Infographic titled Inca hierarchy, arranged in pyramid with apex at the top.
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Analyze Information

The highly structured Inca society allowed the government to regulate the lives of the millions of people who lived within the empire. Who had a higher position in Inca society, Tocricoq or Hatun Runa?

Within these broad features of civilizations, the Maya, Aztec, and Inca developed different political and economic patterns. While the Maya ruled city-states, the Aztecs and Inca built large empires. Although all three were polytheistic, each had its own gods, goddesses, and religious rituals. The Maya and Aztec developed their own form of the popular ball game that originated with the Olmec.

Each of these three civilizations adapted to its particular environment—like civilizations in Africa and Asia. The Maya built raised beds along flood-prone rivers. The Aztecs created chinampas in their swampy lake bed, and the Inca constructed terraced fields on steep mountainsides. All three depended on farming, but the Inca developed some different crops and were less involved in trade than the two Mesoamerican civilizations.

A Breakdown of Power

At its height, the Inca civilization was a center of learning and political power. But in 1525, the emperor Huayna Capac (WY nuh kah PAHK) died suddenly of illness. Civil war broke out over which of his sons would reign next, weakening the empire at a crucial moment—the eve of the arrival of Spanish invaders.


  1. Solve Problems How were the Moche able to farm along the arid north coast of Peru?
  2. Cite Evidence Why do scholars think that the cities of Huari and Tiahuanaco were affiliated by either trade or religion?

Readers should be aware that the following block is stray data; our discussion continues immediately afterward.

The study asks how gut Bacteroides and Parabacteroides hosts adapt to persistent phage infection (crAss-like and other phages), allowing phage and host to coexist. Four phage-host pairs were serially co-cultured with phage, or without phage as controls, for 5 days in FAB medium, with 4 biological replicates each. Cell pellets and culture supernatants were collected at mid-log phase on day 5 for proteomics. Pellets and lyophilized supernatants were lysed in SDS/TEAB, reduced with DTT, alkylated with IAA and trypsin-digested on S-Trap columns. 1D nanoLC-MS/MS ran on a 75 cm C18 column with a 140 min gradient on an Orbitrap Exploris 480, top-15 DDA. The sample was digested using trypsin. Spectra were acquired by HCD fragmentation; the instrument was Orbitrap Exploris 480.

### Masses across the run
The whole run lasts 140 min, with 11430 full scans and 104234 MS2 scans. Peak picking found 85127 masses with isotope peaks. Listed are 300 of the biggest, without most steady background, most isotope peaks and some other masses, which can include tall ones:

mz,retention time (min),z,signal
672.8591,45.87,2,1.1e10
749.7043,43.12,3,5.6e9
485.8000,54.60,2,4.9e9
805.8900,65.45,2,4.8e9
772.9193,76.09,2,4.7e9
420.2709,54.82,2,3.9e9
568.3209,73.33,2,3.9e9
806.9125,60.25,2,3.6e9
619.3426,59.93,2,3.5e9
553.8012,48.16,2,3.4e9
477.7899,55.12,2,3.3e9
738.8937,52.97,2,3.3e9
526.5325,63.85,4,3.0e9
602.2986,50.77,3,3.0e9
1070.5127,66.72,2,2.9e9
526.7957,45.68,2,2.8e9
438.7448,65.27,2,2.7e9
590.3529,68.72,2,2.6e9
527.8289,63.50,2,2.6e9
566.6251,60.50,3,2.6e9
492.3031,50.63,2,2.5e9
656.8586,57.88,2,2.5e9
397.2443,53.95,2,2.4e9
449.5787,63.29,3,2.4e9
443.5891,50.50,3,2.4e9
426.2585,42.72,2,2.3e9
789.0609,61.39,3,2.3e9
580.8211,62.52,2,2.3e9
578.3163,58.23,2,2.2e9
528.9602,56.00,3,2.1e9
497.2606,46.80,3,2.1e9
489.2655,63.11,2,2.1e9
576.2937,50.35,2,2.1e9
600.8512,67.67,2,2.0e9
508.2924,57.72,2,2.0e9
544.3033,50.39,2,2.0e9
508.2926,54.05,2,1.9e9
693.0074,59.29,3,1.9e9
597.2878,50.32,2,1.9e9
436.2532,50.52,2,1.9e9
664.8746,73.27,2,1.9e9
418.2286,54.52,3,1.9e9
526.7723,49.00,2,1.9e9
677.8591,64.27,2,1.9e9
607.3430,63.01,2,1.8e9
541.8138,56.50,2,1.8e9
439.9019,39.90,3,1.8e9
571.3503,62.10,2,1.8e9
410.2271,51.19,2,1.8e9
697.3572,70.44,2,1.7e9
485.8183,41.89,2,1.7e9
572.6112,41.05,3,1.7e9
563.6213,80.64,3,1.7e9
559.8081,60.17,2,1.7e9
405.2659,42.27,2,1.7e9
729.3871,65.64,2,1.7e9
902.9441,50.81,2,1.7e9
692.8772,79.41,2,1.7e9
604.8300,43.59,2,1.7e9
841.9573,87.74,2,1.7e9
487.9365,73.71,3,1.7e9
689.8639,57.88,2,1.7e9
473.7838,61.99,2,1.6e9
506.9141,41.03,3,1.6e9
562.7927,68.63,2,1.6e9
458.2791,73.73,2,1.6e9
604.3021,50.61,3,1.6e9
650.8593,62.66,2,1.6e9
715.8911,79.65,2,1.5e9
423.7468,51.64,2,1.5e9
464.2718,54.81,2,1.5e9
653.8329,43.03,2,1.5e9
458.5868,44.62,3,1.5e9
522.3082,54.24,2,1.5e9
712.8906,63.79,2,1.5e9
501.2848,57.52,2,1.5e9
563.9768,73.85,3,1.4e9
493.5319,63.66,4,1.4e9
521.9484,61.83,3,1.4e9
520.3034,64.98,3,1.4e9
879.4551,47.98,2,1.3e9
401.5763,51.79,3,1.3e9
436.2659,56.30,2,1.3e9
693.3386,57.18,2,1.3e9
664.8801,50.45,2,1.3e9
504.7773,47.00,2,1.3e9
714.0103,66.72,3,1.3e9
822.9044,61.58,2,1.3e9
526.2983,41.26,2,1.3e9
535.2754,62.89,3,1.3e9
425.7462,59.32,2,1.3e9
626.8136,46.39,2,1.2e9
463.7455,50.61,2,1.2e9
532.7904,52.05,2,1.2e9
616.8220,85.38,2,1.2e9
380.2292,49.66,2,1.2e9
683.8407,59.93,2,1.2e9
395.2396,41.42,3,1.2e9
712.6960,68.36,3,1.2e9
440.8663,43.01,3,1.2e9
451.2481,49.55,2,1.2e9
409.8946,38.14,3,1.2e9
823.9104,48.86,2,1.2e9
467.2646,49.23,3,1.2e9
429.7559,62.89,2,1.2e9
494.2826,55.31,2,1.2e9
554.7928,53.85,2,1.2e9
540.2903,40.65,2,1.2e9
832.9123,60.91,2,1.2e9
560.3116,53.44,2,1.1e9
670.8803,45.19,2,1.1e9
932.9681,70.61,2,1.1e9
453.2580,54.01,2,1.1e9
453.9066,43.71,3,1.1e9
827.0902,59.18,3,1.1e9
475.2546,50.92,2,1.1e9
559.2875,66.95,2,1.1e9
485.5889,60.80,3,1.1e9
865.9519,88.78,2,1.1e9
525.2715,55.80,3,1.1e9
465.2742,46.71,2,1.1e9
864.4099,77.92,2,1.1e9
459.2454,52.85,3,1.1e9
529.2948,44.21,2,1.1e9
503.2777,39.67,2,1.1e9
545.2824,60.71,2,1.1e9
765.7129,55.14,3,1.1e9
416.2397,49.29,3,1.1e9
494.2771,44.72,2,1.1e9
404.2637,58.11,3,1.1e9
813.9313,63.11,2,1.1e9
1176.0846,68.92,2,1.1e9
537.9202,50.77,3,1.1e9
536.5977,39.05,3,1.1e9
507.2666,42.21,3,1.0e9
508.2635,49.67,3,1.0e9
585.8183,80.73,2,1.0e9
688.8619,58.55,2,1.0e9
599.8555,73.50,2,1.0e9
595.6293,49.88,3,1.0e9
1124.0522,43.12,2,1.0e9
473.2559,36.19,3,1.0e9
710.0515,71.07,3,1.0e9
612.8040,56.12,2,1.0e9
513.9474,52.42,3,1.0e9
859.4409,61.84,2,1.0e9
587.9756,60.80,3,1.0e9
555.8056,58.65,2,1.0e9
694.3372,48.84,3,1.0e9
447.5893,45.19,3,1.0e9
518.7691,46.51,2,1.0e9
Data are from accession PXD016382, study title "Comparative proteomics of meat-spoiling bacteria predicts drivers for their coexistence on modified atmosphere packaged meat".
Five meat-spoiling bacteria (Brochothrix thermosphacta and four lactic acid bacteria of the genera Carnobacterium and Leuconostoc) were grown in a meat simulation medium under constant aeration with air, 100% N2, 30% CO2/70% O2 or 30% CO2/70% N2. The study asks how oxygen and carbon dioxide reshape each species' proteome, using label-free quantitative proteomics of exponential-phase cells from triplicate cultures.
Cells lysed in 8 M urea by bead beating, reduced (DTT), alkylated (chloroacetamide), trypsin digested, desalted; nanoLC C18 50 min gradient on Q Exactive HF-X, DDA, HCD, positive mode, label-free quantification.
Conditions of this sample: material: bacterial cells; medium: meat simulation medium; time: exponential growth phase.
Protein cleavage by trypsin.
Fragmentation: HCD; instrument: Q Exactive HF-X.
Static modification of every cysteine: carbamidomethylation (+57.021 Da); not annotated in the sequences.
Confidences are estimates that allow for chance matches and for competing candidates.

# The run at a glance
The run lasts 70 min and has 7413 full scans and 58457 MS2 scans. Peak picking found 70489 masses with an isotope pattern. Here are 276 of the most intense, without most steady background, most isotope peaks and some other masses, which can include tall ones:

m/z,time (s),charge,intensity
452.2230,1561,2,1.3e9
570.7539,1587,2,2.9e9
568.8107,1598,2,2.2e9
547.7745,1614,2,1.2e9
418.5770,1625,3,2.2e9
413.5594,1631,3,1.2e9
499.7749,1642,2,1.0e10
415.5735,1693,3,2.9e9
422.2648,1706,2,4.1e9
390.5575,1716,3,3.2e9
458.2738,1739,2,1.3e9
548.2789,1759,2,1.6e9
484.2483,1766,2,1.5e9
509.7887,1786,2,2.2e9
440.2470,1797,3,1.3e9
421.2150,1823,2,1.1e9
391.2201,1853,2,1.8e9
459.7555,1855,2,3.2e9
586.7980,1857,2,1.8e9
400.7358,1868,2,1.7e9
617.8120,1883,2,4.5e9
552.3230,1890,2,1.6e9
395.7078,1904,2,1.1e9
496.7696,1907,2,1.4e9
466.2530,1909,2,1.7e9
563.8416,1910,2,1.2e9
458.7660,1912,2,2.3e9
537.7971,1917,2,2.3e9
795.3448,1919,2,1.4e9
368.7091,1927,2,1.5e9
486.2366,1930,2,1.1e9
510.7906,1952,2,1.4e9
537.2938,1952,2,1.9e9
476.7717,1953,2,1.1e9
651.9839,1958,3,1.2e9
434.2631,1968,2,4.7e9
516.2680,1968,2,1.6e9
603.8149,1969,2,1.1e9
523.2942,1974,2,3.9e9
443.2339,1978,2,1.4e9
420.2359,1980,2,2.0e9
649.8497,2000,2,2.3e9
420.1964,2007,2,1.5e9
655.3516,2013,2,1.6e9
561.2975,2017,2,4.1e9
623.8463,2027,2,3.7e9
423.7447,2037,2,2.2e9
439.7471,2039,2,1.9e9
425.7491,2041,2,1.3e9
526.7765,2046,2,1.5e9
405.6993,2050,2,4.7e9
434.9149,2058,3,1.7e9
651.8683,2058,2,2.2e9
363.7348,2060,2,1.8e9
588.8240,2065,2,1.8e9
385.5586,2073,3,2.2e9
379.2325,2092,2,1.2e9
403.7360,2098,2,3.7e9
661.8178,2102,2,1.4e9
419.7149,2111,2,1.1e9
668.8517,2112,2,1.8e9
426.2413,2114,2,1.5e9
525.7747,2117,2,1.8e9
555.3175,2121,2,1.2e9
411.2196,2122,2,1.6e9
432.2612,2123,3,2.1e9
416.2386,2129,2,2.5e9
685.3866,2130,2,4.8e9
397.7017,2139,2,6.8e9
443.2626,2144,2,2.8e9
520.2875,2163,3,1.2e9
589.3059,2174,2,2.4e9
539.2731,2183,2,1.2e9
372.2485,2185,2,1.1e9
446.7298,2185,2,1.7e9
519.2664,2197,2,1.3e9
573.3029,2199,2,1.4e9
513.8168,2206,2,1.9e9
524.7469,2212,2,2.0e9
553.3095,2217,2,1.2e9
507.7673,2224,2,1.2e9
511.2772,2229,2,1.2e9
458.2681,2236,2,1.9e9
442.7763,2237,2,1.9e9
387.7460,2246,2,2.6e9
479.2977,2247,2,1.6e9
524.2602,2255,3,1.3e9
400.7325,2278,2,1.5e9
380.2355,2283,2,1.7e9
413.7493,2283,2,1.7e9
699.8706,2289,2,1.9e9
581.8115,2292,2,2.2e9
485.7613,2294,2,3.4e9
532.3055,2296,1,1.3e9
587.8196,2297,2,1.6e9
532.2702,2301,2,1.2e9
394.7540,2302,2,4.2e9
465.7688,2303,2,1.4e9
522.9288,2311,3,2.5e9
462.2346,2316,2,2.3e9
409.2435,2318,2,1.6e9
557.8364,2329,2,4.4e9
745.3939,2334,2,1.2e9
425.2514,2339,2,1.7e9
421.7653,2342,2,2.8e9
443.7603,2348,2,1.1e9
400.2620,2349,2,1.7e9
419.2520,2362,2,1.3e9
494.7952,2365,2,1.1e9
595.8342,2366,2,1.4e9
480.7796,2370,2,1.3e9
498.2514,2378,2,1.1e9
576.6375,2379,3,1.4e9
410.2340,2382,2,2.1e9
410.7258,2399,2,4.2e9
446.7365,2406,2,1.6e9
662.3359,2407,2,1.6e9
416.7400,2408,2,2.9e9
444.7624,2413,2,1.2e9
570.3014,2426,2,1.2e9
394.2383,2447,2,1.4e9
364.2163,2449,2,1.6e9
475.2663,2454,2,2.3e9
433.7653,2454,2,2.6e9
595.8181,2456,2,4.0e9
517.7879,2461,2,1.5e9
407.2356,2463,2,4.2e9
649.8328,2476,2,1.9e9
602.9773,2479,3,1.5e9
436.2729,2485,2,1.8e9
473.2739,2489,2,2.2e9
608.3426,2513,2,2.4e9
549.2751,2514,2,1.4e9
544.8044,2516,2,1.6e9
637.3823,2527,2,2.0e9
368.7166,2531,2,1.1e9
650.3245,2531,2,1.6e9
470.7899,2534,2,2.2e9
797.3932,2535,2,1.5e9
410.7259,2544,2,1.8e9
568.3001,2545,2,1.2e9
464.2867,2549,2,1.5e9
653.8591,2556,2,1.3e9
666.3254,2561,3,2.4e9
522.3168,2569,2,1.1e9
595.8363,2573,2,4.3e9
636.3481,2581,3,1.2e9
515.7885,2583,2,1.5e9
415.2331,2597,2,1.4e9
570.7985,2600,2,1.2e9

3. Explain What features and policies of the Inca government helped the emperor control his empire?
  4. Identify Supporting Details What were the major medical advances developed by the Inca?
  5. Identify In what crafts and technical achievements did the Inca excel?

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Table of Contents

World History Topic 1 Origins of Civilization (Prehistory–300 B.C.) Topic 2 The Ancient Middle East and Egypt (3200 B.C.–500 B.C.) Topic 3 Ancient India and China (2600 B.C.–A.D. 550) Topic 4 The Americas (Prehistory–A.D. 1570) Topic 5 Ancient Greece (1750 B.C.–133 B.C.) Topic 6 Ancient Rome and the Origins of Christianity (509 B.C.-A.D. 476) Topic 7 Medieval Christian Europe (330–1450) Topic 8 The Muslim World and Africa (730 B.C.-A.D. 1500) Topic 9 Civilizations of Asia (500–1650) Topic 10 The Renaissance and Reformation (1300–1650) Topic 11 New Global Connections (1415–1796) Topic 12 Absolutism and Revolution Topic 13 The Industrial Revolution Topic 14 Nationalism and the Spread of Democracy (1790–1914) Topic 15 The Age of Imperialism (1800–1914) Topic 16 World War I and the Russian Revolution (1914–1924) Topic 17 The World Between the Wars (1910–1939) Topic 18 World War II (1930–1945) Topic 19 The Cold War Era (1945–1991) Topic 20 New Nations Emerge (1945–Present) Topic 21 The World Today (1980-Present) United States Constitution Primary Sources 21st Century Skills Atlas Glossary Index Acknowledgments